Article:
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Audi A7 Sportback TDI Biturbo - Driven

Audi's beautiful A7 – a big, chic, sleek hatchback. Audi's answer to the 4-door 'coupes' that Mercedes-Benz and BMW make... I'm pleased they've taken a different design direction, even if only slightly. And there is probably a segment of buyers who find the idea of a sleek hatchback easier to accept than a low-roof, melted looking sedan.

Based on the running gear of the
uber-good if ever-so-slightly-unexciting A6, the A7 is a winner. The styling certainly takes things up a notch, though from some angles the rear styling is a bit droopy.

The boot itself is very shallow, disappointingly so, even with just a space-saver spare wheel under the floor. The boot is long, and of course can be extended by the rear seats being flipped down.

There are some beautiful details, like the ever-so-thin high level brake light above the rear window.


The flush fitting frameless side windows look great, even if the rear door glass only opens half way down.

Audi has resisted over-styling the car, which is something certain other German makers are struggling with these days. Overall it's elegant, sporty and beautifully detailed, without being gimmicky – all on a car as big as a Commodore. And surely the style is an important element to the buyer of an A7.

The subtle pearl white paint on the review car is perhaps not the best colour to highlight the A7s styling. Big, smart 19-inch, no cost option alloy wheels help make a statement. At $3900, the S-line exterior package on the review car is a heftily priced option.

Inside, the car is exemplary. Nobody makes better quality interiors than Audi, and the A7's interior is no exception. The styling of the dashboard is unexciting and the woodwork looks resolutely fake, but it all works beautifully, sensibly and is clearly extremely well built. The seats are lovely, to sit in or look at. Room in the back is fine for a six-footer sitting behind another six-footer, with legroom to spare. But it's really only a 4-seater, except a kid could perch in the middle. The interior makes the A7 a very easy car to live with.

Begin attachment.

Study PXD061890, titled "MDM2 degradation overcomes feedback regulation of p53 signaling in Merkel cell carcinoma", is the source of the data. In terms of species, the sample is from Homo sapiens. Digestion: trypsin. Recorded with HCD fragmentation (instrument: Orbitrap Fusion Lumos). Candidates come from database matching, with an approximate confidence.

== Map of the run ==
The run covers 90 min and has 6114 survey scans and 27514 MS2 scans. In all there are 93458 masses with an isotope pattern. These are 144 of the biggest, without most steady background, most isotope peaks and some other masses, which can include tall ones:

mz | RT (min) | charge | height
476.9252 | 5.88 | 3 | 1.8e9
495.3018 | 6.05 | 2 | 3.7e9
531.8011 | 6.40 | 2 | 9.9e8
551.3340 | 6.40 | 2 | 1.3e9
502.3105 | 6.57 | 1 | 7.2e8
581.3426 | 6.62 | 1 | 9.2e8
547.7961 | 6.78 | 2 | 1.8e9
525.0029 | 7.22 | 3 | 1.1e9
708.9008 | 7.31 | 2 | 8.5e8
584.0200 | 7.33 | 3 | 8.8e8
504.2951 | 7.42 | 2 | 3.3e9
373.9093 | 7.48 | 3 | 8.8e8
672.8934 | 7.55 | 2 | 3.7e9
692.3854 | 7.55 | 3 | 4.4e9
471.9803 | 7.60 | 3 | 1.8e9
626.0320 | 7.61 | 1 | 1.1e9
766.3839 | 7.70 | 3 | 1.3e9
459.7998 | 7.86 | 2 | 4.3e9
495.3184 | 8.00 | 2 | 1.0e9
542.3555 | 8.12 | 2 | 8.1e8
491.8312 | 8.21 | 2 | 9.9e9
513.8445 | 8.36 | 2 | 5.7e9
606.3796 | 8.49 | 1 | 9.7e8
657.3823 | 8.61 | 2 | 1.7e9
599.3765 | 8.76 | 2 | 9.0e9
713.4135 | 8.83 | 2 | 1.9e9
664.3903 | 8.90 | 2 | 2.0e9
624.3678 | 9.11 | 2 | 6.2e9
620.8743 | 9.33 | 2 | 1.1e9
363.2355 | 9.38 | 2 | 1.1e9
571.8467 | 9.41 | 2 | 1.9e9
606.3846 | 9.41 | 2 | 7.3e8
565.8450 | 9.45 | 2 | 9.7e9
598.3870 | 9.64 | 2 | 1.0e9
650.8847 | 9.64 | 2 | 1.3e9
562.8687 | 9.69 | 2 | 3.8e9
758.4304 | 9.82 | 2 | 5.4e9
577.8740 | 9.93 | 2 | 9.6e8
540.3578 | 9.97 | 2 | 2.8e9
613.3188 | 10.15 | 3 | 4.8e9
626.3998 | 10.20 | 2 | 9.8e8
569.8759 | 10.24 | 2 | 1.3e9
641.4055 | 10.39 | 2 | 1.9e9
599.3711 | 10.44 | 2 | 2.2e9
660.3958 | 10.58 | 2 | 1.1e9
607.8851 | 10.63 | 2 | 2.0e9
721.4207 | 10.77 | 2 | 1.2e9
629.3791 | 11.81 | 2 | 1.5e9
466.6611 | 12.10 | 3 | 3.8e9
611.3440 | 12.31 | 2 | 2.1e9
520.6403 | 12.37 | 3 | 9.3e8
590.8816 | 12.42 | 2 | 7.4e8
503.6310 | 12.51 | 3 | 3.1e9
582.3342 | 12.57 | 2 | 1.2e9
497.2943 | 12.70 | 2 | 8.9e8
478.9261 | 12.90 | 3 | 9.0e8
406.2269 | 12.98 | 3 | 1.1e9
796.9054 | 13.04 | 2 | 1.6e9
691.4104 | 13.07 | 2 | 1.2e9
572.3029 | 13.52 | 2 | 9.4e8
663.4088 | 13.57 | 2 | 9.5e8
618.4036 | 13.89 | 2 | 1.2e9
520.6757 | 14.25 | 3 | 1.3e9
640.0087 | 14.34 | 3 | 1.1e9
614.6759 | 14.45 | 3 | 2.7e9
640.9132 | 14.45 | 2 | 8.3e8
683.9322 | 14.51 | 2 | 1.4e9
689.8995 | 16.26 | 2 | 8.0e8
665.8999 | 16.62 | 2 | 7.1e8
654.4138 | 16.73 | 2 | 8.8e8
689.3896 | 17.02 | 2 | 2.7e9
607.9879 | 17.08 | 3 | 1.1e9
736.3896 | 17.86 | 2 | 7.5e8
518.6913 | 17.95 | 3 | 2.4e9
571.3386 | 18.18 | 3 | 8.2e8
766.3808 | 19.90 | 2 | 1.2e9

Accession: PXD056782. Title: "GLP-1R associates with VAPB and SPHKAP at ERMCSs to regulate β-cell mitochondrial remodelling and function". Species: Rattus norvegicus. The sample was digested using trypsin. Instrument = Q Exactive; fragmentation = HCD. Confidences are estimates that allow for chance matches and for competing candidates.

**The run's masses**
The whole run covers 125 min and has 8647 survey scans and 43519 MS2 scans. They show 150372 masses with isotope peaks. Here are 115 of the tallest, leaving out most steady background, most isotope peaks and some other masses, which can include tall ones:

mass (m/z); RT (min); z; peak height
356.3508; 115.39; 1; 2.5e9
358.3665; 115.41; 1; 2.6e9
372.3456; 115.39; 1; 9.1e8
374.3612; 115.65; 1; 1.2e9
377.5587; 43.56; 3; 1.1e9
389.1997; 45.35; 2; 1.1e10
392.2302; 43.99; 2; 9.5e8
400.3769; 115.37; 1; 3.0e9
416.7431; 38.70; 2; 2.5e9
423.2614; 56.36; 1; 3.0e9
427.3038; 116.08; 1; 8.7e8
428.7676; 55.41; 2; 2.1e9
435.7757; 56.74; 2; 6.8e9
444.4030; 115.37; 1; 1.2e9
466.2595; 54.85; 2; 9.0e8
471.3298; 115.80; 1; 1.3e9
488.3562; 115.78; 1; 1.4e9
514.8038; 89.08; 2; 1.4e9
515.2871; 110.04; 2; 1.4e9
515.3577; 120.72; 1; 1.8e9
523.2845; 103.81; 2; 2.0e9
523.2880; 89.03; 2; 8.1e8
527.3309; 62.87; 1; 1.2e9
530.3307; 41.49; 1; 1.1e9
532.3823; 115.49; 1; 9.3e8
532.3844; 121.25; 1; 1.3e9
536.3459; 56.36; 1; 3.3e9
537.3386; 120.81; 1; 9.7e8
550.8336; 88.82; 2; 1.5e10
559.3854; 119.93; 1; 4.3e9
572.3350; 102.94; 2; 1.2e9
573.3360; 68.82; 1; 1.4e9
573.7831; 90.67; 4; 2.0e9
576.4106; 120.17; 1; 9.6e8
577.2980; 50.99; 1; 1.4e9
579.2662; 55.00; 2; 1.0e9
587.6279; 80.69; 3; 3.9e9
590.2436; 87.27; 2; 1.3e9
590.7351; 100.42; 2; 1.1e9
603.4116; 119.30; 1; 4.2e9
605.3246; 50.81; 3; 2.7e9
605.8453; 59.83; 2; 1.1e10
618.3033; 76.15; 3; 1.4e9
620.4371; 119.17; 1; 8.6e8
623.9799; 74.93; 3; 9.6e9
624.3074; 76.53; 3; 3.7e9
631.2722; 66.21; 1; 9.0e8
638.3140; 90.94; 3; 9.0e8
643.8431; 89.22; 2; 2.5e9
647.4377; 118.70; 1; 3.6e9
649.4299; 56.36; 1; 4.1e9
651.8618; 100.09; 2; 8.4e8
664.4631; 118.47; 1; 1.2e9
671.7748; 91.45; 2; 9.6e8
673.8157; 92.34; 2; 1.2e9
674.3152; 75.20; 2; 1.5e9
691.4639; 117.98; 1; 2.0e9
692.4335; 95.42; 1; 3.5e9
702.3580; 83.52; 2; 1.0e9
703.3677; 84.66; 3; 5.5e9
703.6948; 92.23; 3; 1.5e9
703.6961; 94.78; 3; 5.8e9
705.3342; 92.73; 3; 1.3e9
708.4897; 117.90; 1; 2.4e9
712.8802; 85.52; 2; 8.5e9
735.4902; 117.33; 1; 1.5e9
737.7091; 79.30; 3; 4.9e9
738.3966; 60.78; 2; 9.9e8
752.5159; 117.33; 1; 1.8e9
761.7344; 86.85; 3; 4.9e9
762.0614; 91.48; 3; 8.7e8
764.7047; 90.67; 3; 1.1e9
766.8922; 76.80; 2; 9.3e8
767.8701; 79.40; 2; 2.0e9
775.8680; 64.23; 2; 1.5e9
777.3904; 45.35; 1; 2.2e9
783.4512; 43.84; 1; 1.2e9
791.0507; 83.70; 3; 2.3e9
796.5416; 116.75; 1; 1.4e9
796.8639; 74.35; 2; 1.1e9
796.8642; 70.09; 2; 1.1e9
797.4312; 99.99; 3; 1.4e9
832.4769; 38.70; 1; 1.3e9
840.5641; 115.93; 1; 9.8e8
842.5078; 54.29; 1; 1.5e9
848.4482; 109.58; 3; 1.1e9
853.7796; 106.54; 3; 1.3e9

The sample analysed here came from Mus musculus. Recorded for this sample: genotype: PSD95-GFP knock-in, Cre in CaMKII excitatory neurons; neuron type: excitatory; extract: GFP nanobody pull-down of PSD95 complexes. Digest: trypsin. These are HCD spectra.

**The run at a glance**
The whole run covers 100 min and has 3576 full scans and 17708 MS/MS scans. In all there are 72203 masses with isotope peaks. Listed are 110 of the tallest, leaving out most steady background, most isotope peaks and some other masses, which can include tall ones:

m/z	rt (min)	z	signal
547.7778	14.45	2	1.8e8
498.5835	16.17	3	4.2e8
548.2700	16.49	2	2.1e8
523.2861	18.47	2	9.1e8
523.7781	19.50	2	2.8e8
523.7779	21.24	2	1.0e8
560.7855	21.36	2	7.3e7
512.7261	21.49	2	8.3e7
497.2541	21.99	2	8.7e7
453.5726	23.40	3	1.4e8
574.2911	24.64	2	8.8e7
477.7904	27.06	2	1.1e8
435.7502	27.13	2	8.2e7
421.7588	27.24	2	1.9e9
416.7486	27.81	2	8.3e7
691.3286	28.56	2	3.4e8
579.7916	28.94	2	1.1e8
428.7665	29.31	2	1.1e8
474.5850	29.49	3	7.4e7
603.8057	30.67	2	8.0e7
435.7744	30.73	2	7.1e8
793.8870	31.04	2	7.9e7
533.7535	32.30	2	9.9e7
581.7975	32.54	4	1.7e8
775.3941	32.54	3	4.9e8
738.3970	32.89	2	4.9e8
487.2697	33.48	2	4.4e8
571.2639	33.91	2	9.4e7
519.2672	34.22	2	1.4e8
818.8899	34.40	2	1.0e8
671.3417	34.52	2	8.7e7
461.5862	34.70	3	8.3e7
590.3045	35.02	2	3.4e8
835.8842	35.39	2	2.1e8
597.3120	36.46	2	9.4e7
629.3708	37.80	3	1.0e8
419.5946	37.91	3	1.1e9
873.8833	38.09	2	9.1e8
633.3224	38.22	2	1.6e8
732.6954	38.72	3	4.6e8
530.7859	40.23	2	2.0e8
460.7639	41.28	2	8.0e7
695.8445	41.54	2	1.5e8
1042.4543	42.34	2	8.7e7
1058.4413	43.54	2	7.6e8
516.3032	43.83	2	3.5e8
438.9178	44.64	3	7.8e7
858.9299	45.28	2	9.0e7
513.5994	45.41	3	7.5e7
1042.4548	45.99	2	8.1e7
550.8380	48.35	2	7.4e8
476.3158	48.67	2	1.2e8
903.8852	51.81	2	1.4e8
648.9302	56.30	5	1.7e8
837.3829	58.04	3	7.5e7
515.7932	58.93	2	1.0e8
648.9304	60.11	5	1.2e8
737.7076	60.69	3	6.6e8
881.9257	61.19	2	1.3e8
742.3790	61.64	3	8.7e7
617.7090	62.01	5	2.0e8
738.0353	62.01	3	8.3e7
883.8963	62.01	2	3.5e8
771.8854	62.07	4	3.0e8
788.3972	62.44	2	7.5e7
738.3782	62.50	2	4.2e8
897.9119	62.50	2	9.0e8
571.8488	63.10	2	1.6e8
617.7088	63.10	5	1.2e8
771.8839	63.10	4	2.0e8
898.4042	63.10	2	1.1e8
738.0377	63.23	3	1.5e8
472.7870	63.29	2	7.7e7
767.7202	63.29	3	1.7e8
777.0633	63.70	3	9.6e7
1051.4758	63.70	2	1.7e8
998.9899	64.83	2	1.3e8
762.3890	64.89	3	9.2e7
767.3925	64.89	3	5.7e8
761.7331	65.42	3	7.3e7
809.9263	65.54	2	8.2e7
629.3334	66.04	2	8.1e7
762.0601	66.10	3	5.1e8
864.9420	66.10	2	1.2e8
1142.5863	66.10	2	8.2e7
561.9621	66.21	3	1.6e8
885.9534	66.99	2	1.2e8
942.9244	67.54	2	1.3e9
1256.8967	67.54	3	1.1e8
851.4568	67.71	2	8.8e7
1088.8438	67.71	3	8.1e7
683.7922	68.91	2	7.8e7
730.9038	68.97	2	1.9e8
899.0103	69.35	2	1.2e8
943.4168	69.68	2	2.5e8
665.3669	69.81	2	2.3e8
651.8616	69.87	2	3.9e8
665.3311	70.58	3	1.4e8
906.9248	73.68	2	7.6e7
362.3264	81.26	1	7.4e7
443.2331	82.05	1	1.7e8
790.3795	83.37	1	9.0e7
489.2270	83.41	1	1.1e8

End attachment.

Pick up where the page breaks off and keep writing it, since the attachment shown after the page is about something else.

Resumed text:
The A7 tested was packed with goodies – all the expected airbags, electronic aids and luxury items plus the latest raft of
techy items such as forward-facing and laneway cameras. And a touch screen with handwriting recognition. The cornering headlights actually work (!) unlike any attempt since Citroen introduced it in 1968 on the DS. Fortunately the annoying auto-dipping can be deactivated.

So how is it on the road? Simply excellent. The twin-turbocharged iteration of Audi's fabulous 3-litre diesel engine suits the car extremely well. It's programmable through various modes, the sportiest of which imbues the car with a wonderfully sonorous deep rumble, almost as if there was a V8 lurking under the aluminium bonnet. That enjoyable 650Nm of torque giving 0-100km/h in a stress-free 5.3 seconds – very commendable.

In this “Dynamic” mode, the throttle response is improved, acceleration noticeably more aggressive and the driving characteristics become very sporty. I like that… In the “Comfort” mode, at the other extreme, the car is more docile, quieter and more luxury car like.

Gearshifts through the 8-speed
tiptronic system are faultless, with none of the delays in acceleration experienced in some small Audis.

The car never seems fussed, whether under hard acceleration, when the eager engine takes it all in its stride, or being flicked around corners where the
quattro system makes light work of any challenge. The driver can enjoy the car with the utmost confidence.

At almost $150,000, it's a lot of money. It does compare favourably with its German opposition, significantly undercutting the equivalent performing Mercedes
CLS models and BMW 6-series Gran Coupe streamlined sedans.

Certainly from the purchase price and weekly fill up cost, the Audi leads the way. The A7 doesn't however, have quite the same cachet of the others, so it will make a hard decision for buyers.

The A7
Sportback TDI Biturbo quattro is an extremely competent, enjoyable car, with little anyone could criticise – and is very easy to live with.

VITAL STATISTICS


Engine: 3.0-litre twin-turbo diesel
Transmission: 8-speed tiptronic through quattro AWD
Power: 230kW
Torque: 650Nm
Performance: 0-100km/h 5.3 seconds
Price: $148,600 at time of review
Text & photo - Paul Blank (copyright)